Pariah – film review.
In the “Shit Queer Grrrls Say” YouTube video, the “queer grrrl” laments, “Why are lesbian movies so bad?” and I’ll admit I shied away from Pariah when it came to the Toronto International Film Festival last fall partly because of a similar feeling and partly because of the title. A coming-out film about a lesbian teen called “Pariah.” It sounded terribly depressing. I am happy to admit I was wrong.
Pariah is a very strong film. It is funny, charming, touching and poignant. At times it is distressing, but it is never depressing. Pariah is the story of Alike (pronounced Ah-LEE-kay), a shy 17-year-old, African-American lesbian who is looking for her first girl, her first kiss, her first chance at love. Her best friend, Laura, is an AG (aggressive) with a swagger that makes all the girls swoon. Together they go out to the clubs looking for action; Laura succeeding and Alike too timid to try, even with a sure bet.
Alike, shy as she is, has no uncertainty about her sexuality. She is simply trying to find her place in the world, as all kids must do. Her greatest struggle is in trying to figure out how to come out to her religious mother and conservative, cop father without losing their love. Her sexuality is obvious to both her peers and her parents’ contemporaries, but her parents seem to be hoping that by discouraging her friendship with Laura and by remaining deliberately blinkered to her truth, they can steer her onto a path they approve of.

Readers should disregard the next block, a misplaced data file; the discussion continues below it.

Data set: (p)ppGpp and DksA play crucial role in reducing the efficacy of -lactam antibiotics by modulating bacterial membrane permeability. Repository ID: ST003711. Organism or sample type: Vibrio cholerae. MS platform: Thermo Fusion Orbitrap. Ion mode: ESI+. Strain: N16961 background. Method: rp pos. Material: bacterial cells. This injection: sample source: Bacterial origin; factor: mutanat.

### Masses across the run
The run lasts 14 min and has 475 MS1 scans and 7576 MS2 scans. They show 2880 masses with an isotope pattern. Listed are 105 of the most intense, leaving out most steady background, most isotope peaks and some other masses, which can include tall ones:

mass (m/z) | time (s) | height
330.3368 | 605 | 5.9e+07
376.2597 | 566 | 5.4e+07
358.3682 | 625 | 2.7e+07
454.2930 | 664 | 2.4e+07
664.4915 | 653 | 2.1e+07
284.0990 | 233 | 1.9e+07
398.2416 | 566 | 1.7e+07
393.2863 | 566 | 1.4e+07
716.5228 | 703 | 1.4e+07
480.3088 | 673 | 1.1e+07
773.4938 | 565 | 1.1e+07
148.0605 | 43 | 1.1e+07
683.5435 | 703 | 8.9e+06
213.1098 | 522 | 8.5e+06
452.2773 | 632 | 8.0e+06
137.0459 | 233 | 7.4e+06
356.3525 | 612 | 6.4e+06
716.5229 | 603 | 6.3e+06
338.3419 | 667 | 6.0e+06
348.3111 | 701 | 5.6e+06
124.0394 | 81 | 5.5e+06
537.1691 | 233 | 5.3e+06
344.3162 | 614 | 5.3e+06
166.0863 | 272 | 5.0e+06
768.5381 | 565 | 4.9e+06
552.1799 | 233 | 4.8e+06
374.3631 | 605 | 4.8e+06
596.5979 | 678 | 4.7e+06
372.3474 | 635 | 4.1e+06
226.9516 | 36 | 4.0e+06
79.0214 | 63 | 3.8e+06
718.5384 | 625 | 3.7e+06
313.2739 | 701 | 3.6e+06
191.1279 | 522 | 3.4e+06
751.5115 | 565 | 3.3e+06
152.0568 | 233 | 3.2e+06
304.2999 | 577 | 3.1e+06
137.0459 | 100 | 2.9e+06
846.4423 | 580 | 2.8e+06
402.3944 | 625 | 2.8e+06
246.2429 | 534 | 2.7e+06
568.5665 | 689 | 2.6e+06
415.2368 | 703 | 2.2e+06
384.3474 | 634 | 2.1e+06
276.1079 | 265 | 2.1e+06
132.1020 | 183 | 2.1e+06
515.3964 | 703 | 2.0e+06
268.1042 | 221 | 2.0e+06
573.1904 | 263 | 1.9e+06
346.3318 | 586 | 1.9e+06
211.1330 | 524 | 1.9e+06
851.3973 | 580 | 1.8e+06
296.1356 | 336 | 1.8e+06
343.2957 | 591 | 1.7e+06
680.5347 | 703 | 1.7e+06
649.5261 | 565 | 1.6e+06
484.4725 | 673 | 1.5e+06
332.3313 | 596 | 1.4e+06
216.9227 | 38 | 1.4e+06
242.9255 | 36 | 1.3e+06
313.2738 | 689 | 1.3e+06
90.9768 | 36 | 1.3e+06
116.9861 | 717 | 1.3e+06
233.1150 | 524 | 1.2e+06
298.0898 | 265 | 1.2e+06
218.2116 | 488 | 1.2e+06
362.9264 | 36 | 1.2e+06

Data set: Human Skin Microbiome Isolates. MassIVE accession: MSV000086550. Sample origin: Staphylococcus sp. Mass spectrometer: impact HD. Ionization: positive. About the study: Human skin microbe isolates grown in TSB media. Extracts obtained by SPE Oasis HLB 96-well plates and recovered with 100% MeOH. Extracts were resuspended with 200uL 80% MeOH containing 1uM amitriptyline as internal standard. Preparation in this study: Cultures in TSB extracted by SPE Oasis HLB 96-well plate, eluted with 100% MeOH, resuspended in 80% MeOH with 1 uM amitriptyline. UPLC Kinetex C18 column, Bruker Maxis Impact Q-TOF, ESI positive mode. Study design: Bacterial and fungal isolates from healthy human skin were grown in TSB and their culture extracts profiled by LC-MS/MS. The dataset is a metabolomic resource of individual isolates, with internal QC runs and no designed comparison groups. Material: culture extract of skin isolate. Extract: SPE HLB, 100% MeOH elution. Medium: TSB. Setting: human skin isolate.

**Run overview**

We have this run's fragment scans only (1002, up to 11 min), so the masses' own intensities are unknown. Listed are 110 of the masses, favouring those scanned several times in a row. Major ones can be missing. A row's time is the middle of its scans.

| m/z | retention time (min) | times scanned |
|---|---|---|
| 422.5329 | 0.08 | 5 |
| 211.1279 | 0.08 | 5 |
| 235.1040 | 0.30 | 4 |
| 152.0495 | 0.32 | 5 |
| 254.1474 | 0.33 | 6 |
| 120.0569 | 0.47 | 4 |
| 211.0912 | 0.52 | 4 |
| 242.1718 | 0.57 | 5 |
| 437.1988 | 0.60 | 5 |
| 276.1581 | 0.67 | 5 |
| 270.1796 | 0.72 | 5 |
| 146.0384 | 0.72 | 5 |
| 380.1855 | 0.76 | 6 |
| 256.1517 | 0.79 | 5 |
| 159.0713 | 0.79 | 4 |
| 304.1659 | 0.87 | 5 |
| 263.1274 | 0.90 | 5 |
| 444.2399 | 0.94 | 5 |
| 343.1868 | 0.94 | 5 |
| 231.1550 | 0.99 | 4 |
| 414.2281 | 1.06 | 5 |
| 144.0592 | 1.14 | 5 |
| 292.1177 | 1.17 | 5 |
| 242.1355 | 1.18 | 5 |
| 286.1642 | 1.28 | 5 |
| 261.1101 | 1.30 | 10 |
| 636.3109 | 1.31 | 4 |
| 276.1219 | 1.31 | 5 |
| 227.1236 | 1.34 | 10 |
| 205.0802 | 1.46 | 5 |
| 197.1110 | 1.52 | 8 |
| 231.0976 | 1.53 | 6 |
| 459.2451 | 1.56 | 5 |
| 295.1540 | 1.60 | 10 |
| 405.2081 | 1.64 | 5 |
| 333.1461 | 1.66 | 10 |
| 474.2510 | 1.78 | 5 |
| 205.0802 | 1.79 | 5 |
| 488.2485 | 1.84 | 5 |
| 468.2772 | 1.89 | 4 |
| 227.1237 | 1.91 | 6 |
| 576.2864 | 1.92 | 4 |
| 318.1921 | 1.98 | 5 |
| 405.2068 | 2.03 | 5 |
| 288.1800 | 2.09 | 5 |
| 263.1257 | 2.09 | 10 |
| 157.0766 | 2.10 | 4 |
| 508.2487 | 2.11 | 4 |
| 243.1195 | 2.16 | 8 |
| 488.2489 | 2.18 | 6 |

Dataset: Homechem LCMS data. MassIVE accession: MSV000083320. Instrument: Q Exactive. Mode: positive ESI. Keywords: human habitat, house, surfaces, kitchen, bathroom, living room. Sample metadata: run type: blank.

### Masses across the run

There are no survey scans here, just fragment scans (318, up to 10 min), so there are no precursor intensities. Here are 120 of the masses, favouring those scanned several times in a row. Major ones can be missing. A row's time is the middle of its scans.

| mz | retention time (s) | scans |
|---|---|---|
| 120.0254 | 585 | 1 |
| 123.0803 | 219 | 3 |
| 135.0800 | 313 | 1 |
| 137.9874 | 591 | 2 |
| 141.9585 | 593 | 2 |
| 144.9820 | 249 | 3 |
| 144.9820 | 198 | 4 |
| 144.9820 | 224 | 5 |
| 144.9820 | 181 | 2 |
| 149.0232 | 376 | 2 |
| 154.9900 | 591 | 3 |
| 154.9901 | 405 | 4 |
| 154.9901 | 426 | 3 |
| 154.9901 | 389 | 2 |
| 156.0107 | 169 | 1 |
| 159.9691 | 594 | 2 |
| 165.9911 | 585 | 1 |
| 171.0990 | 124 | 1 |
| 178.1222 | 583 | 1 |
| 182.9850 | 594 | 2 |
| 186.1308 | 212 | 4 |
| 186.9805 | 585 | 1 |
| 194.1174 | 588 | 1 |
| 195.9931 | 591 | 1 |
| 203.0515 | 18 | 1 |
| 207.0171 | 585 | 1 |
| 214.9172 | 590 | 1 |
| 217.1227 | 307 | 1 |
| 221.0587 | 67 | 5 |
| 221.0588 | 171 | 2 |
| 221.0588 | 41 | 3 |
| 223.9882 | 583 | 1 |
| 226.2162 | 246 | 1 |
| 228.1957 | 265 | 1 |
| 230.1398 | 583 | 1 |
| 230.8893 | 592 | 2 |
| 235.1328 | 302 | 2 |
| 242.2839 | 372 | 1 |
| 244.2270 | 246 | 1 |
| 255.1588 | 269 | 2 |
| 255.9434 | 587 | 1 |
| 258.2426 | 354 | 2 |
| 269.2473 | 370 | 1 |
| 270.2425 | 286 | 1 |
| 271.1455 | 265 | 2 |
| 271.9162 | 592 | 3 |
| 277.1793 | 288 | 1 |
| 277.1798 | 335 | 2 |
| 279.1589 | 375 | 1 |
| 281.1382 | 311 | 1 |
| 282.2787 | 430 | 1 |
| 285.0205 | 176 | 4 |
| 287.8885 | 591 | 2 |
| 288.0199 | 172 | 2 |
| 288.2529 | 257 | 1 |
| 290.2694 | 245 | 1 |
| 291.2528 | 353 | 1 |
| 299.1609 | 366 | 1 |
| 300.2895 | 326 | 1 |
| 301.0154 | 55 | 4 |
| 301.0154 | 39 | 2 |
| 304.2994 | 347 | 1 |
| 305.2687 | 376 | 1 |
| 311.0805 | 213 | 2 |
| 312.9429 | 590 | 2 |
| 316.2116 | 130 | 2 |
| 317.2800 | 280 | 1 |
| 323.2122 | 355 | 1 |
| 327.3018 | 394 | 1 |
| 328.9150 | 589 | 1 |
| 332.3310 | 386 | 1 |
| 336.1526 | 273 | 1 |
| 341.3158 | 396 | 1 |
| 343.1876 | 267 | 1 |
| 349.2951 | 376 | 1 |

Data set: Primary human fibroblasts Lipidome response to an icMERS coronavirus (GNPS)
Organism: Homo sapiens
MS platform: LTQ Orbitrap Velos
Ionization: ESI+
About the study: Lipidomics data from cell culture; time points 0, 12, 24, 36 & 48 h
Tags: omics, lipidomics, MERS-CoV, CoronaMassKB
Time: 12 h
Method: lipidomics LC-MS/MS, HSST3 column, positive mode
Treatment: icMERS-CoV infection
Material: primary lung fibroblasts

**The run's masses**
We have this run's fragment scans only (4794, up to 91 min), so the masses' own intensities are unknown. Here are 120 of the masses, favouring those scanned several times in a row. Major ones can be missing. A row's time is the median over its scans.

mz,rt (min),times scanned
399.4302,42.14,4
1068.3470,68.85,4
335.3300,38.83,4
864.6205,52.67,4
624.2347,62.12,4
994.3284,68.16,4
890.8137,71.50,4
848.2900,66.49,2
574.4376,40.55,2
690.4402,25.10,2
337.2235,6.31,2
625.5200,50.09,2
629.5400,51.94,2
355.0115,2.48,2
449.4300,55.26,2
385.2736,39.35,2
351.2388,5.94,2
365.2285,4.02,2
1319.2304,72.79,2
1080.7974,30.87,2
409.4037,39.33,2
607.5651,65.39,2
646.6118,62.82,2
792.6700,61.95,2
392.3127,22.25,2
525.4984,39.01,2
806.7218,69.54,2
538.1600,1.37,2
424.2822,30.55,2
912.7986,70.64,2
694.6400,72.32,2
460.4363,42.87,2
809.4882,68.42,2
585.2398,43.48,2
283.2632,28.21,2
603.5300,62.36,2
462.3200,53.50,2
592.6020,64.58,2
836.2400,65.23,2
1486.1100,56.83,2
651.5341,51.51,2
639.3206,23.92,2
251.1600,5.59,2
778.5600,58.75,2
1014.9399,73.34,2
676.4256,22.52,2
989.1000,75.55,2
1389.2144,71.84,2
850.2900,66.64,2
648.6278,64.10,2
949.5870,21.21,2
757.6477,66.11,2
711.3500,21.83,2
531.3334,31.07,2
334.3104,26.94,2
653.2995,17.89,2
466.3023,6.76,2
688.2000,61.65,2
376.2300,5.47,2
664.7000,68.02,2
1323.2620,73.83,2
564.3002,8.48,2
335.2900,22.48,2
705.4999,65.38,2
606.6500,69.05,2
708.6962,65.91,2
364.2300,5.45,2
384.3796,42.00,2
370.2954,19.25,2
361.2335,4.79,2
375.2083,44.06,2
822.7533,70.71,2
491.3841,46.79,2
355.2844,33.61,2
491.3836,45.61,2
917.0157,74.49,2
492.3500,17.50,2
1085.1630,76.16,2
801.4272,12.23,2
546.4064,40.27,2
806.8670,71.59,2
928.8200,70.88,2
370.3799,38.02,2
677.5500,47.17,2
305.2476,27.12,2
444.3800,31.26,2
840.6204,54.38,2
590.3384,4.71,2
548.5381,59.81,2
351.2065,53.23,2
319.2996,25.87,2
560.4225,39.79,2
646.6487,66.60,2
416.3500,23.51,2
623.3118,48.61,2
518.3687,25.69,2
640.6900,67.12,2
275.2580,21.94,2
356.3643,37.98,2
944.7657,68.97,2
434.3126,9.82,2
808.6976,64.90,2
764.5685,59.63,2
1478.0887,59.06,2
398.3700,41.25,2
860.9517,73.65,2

Adepero Oduye gives an exquisite performance as Alike, capturing the wonder and vulnerability of a girl who’s world is exploding with self-discovery. It is beautiful to watch the emotions play across her face, in particular, her growing smile as she overhears a popular girl at her school say that she thinks Alike’s cute. Completely adorable. (What I would have given to have overheard some girl talking like that about me in high school. Sigh.)
Kim Wayans and Charles Parnell are very good as her parents. Writer / director Dee Rees has given us insight into each of their lives and how Alike’s sexuality affects them. I especially loved the relationship between Alike and her father. They had a very playful chemistry that helps to highlight what she stands to lose if he rejects her.
I do feel that Rees was too ambitious with the number of stories she attempts to tell. Laura’s storyline, for instance, although an interesting contrast to Alike’s, does not get enough screen time to resolve satisfactorily. Loose ends aside, I found the world created by Rees and the actors to be very realistic. The dialogue is natural and the characters are believable. It feels like an accurate portrayal of this girl’s life in Brooklyn.
Pariah is well deserving of all the awards it has won and I look forward to seeing Dee Rees’ next projects, which include a couple of films and an HBO series starring Viola Davis.
It has been a good year so far for lesbian films with Albert Nobbs, Tomboy and Pariah. That YouTube “queer grrrl” is going to have to find some other shit to say.
For more Pariah goodies you can go to the official Focus Features Pariah page.Tags:Adepero Oduye, African-American, AG, Aggressive, Brooklyn, Dee Rees, Film, GenderQueer, Lesbian, Movie, Pariah, queer, Reviews, Titus Androgynous